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--New Perspectives in Libertarian Thought-- EDITOR: Murray Bookchin Vol. 1, No. 4 Price: 80 cents The American Crisis To conceal real crises by creating specious ones is an old political trick, but the past year has seen it triumph with an almost classic example of text-book success. The so-called "Iranian Crisis" and Russia's heavy-handed invasion of its Afghan satellite have completely deflected public attention from the deeper waters of American domestic and foreign policy. One would have to be blind not to see that the seizure of the American embassy in Teheran by a ragtail group of Maoist students spared both Khomeini and Carter a sharp decline in domestic popularity. The students, whoever they may be, functioned like a deus ex machina... (From : Anarchy Archives.)
Viola, Bromley, Kent March 5, 1902 My dear friend, I read your letter with a great deal of personal and general interest, and I would like to be able to answer it at length, as well as to discuss one of its essential points, individualism. Maybe someday I will write a few articles on individualism. At any rate, I will try to answer you now without entering into lengthy details. I will start with the central point of your letter, in which you ask why youth is not the same now as it was in 1890-94. According to you, it is because at the time, we were affected by the libertarian movement in art and literature and so forth. Well, we still are. The only difference is that it is they who no longer want us, and that, after having given us several ... (From : Anarchy Archives.)
Libertarian Municipalism: An Overview by Murray Bookchin Perhaps the greatest single failing of movements for social reconstruction -- I refer particularly to the Left, to radical ecology groups, and to organizations that profess to speak for the oppressed -- is their lack of a politics that will carry people beyond the limits established by the status quo. Politics today means duels between top-down bureaucratic parties for electoral office, that offer vacuous programs for "social justice" to attract a nondescript "electorate." Once in office, their programs usually turn into a bouquet of "compromises " In this respect, many Green parties in Europe have been only marginally different from conventional parliamentary parties. Nor have social... (From : Anarchy Archives.)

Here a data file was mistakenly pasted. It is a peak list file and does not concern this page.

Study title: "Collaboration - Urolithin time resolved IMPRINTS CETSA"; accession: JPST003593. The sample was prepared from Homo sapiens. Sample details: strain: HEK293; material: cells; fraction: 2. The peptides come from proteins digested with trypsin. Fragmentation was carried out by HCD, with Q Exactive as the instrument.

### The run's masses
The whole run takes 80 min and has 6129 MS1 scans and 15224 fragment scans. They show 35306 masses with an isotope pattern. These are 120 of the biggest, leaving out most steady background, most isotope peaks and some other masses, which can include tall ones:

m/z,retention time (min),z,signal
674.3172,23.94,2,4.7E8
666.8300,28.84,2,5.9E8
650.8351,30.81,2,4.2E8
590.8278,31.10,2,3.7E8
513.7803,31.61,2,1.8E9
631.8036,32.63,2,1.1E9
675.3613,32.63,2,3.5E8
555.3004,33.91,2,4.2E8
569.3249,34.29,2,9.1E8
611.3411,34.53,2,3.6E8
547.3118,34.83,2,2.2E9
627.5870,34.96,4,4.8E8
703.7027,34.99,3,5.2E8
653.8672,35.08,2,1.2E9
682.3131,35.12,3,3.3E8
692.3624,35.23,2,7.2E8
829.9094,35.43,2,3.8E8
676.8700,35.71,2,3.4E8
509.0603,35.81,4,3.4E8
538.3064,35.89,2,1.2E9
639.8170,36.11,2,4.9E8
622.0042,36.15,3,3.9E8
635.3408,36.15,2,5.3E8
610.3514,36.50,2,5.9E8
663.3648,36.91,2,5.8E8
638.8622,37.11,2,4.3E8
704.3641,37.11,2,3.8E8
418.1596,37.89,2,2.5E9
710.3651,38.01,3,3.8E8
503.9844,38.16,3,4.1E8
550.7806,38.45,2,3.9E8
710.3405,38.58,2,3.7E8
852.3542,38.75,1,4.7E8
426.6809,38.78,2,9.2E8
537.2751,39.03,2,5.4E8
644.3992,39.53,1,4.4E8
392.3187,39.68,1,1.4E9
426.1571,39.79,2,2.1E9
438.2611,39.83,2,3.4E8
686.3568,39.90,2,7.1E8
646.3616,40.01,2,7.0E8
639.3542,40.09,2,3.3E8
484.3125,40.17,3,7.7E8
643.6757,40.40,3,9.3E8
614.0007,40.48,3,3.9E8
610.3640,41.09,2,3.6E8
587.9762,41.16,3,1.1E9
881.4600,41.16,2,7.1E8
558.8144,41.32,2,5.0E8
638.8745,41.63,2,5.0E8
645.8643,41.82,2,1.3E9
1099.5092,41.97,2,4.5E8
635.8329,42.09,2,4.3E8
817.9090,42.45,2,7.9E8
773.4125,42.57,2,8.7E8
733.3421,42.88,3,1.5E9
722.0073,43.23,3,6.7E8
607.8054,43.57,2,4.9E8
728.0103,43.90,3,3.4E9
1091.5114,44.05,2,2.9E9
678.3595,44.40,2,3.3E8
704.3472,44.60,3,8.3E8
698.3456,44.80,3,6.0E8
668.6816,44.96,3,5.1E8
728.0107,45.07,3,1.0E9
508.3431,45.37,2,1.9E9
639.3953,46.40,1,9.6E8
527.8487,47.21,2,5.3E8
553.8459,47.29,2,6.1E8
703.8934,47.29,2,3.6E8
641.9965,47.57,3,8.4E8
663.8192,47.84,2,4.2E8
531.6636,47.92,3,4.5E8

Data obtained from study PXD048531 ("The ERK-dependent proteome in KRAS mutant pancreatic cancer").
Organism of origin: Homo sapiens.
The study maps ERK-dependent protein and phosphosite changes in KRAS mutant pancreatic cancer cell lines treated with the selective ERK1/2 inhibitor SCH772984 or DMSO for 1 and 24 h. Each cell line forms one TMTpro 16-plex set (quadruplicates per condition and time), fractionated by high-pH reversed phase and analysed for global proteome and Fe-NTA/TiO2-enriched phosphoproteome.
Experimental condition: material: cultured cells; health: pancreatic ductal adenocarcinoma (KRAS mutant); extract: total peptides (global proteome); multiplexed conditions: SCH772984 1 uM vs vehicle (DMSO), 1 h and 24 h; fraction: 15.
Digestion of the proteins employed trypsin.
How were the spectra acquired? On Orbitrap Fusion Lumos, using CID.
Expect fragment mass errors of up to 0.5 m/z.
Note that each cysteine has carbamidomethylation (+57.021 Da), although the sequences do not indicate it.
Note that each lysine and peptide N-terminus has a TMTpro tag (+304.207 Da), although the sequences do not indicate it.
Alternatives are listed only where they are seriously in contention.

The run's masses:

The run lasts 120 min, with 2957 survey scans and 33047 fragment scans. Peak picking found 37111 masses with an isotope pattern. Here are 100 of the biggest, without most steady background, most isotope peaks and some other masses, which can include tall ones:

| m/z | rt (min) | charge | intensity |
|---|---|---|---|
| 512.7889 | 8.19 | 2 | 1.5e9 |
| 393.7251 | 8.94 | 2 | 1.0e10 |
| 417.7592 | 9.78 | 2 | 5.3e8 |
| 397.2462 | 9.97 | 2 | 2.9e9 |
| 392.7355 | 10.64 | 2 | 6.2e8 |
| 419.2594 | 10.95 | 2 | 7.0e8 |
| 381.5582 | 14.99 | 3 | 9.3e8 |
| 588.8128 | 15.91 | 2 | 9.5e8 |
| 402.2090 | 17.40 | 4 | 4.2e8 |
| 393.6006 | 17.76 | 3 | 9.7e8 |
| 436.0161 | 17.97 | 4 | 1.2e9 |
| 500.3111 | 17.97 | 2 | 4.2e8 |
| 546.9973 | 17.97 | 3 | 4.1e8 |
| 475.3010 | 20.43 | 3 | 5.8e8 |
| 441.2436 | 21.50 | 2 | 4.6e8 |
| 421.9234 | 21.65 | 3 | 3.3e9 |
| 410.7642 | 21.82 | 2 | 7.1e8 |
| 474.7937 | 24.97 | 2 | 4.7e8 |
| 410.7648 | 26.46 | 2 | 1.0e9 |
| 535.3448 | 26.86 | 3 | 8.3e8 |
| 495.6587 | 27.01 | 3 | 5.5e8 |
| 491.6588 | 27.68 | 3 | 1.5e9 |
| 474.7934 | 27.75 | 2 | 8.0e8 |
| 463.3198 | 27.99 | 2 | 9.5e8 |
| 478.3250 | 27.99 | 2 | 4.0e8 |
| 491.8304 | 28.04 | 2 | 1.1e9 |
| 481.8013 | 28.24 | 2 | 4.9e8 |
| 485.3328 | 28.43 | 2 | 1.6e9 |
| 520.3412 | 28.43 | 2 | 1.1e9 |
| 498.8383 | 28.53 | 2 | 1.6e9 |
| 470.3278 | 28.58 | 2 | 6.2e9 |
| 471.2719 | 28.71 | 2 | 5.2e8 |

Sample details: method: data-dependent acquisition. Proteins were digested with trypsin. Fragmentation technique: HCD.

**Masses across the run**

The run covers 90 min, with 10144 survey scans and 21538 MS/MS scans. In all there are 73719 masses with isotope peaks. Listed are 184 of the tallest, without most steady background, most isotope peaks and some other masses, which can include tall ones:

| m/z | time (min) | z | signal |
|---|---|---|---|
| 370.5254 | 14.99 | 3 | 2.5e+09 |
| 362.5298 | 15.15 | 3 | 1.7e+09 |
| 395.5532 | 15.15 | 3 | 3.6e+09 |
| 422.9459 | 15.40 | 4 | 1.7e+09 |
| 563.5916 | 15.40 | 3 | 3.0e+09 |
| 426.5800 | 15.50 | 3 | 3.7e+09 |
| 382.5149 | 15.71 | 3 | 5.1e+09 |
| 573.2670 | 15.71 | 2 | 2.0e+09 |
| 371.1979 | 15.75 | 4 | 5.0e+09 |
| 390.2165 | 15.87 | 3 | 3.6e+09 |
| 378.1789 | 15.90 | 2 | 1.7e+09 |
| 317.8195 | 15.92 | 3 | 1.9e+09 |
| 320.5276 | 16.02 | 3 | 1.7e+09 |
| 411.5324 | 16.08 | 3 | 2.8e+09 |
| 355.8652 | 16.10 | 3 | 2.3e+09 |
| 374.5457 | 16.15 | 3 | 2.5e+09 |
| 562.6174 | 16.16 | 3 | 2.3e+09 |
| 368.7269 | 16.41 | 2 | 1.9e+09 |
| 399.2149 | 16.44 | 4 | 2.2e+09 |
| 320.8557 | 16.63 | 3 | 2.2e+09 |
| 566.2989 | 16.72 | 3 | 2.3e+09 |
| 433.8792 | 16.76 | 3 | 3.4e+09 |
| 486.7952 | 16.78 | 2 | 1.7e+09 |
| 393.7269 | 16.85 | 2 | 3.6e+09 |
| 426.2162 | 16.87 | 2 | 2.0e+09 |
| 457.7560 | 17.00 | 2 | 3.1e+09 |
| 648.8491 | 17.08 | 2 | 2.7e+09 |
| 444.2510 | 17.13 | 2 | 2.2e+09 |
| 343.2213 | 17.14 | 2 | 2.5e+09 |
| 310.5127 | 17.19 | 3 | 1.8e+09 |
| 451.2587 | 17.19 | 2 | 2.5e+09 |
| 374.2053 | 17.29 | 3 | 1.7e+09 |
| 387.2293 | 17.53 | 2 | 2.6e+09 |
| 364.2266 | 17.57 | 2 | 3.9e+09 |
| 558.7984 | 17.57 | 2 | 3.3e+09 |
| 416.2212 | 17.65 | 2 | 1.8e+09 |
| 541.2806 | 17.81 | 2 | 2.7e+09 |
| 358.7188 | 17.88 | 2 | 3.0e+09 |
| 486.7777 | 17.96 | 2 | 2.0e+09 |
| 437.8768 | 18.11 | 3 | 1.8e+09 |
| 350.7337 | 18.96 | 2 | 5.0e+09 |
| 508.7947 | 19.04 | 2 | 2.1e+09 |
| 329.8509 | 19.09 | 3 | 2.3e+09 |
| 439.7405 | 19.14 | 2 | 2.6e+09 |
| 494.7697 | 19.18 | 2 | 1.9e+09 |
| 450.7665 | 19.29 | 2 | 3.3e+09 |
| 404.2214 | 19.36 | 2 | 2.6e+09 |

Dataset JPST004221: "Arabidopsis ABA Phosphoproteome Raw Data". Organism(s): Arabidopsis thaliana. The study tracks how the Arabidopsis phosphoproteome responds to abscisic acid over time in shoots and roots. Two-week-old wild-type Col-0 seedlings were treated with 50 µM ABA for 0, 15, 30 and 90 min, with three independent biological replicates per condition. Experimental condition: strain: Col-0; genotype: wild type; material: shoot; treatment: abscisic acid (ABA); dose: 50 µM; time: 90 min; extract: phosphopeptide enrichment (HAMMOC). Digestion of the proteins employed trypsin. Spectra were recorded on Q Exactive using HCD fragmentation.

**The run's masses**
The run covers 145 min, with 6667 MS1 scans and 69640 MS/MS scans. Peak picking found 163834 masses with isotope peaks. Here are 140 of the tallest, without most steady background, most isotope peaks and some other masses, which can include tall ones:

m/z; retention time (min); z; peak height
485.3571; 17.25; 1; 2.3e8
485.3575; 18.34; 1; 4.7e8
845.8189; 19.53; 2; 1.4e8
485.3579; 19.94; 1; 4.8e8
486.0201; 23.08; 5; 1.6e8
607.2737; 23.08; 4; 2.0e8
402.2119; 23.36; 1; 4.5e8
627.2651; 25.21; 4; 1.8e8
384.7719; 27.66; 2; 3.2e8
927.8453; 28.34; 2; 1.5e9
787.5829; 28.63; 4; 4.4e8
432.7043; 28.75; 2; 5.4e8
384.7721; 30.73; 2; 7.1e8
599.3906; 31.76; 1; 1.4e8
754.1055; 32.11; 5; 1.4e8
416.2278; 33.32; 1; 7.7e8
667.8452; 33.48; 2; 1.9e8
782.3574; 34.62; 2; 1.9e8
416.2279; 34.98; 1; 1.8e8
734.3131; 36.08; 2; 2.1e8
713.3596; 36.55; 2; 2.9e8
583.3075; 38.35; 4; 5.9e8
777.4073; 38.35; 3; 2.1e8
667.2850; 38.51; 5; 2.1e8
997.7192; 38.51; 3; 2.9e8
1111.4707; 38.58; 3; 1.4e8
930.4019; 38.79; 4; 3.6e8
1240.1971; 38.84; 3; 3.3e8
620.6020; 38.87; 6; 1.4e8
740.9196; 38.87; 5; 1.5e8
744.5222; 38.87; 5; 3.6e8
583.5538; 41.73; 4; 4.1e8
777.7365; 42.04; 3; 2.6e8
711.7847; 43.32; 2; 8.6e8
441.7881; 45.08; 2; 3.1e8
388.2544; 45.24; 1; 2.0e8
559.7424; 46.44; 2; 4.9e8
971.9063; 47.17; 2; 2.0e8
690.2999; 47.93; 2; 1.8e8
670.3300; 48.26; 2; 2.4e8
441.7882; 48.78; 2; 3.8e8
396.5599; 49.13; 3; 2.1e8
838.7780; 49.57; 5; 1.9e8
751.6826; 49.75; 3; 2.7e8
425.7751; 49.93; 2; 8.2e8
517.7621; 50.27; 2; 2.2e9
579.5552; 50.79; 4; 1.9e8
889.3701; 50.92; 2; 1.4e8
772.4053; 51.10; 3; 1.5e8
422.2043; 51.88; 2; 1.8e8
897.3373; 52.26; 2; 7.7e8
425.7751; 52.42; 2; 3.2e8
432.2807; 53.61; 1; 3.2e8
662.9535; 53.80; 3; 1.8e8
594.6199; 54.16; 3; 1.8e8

This article appears in Anarchy Archives with the permission of the author. RADICALIZING DEMOCRACY by Murray Bookchin (a timely interview with Murray Bookchin conducted by the editors of Kick It Over magazine) [place tree image here] includes: on the cybernetic revolution towards a new philosophical paradigm the contradictions of the German Greens building a movement for radical democracy For more copies or further information, please contact: Green Program Project P. O. Box 111, Burlington, Vermont O5401 Where Do We Come From? What Are We? Where Are We Going? K.I.O. Interviews Murray Bookchin Murray Bookchin is the author of numerous book... (From : Anarchy Archives.)
Introduction: Some Essential Preliminary Notes Russian Revolution can mean three things: either the entire revolutionary movement, from the revolt of the Decembrists until the present; or only the two consecutive uprisings of 1905 and 1917; or, finally, only the great explosion of 1917. In this work, Russian Revolution is used in the first sense, as the entire movement. This is the only way the reader will be able to understand the development and totality of events as well as the present situation in the U.S.S.R. A relatively complete history of the Russian Revolution would require more than one volume. This would have to be a long-term project carried out by future historians. Here we are concerned with a more limited project whose aims are: (a) to provide understanding of the entirety of the movement; (b) to underline its essential elements, which are largely unkn...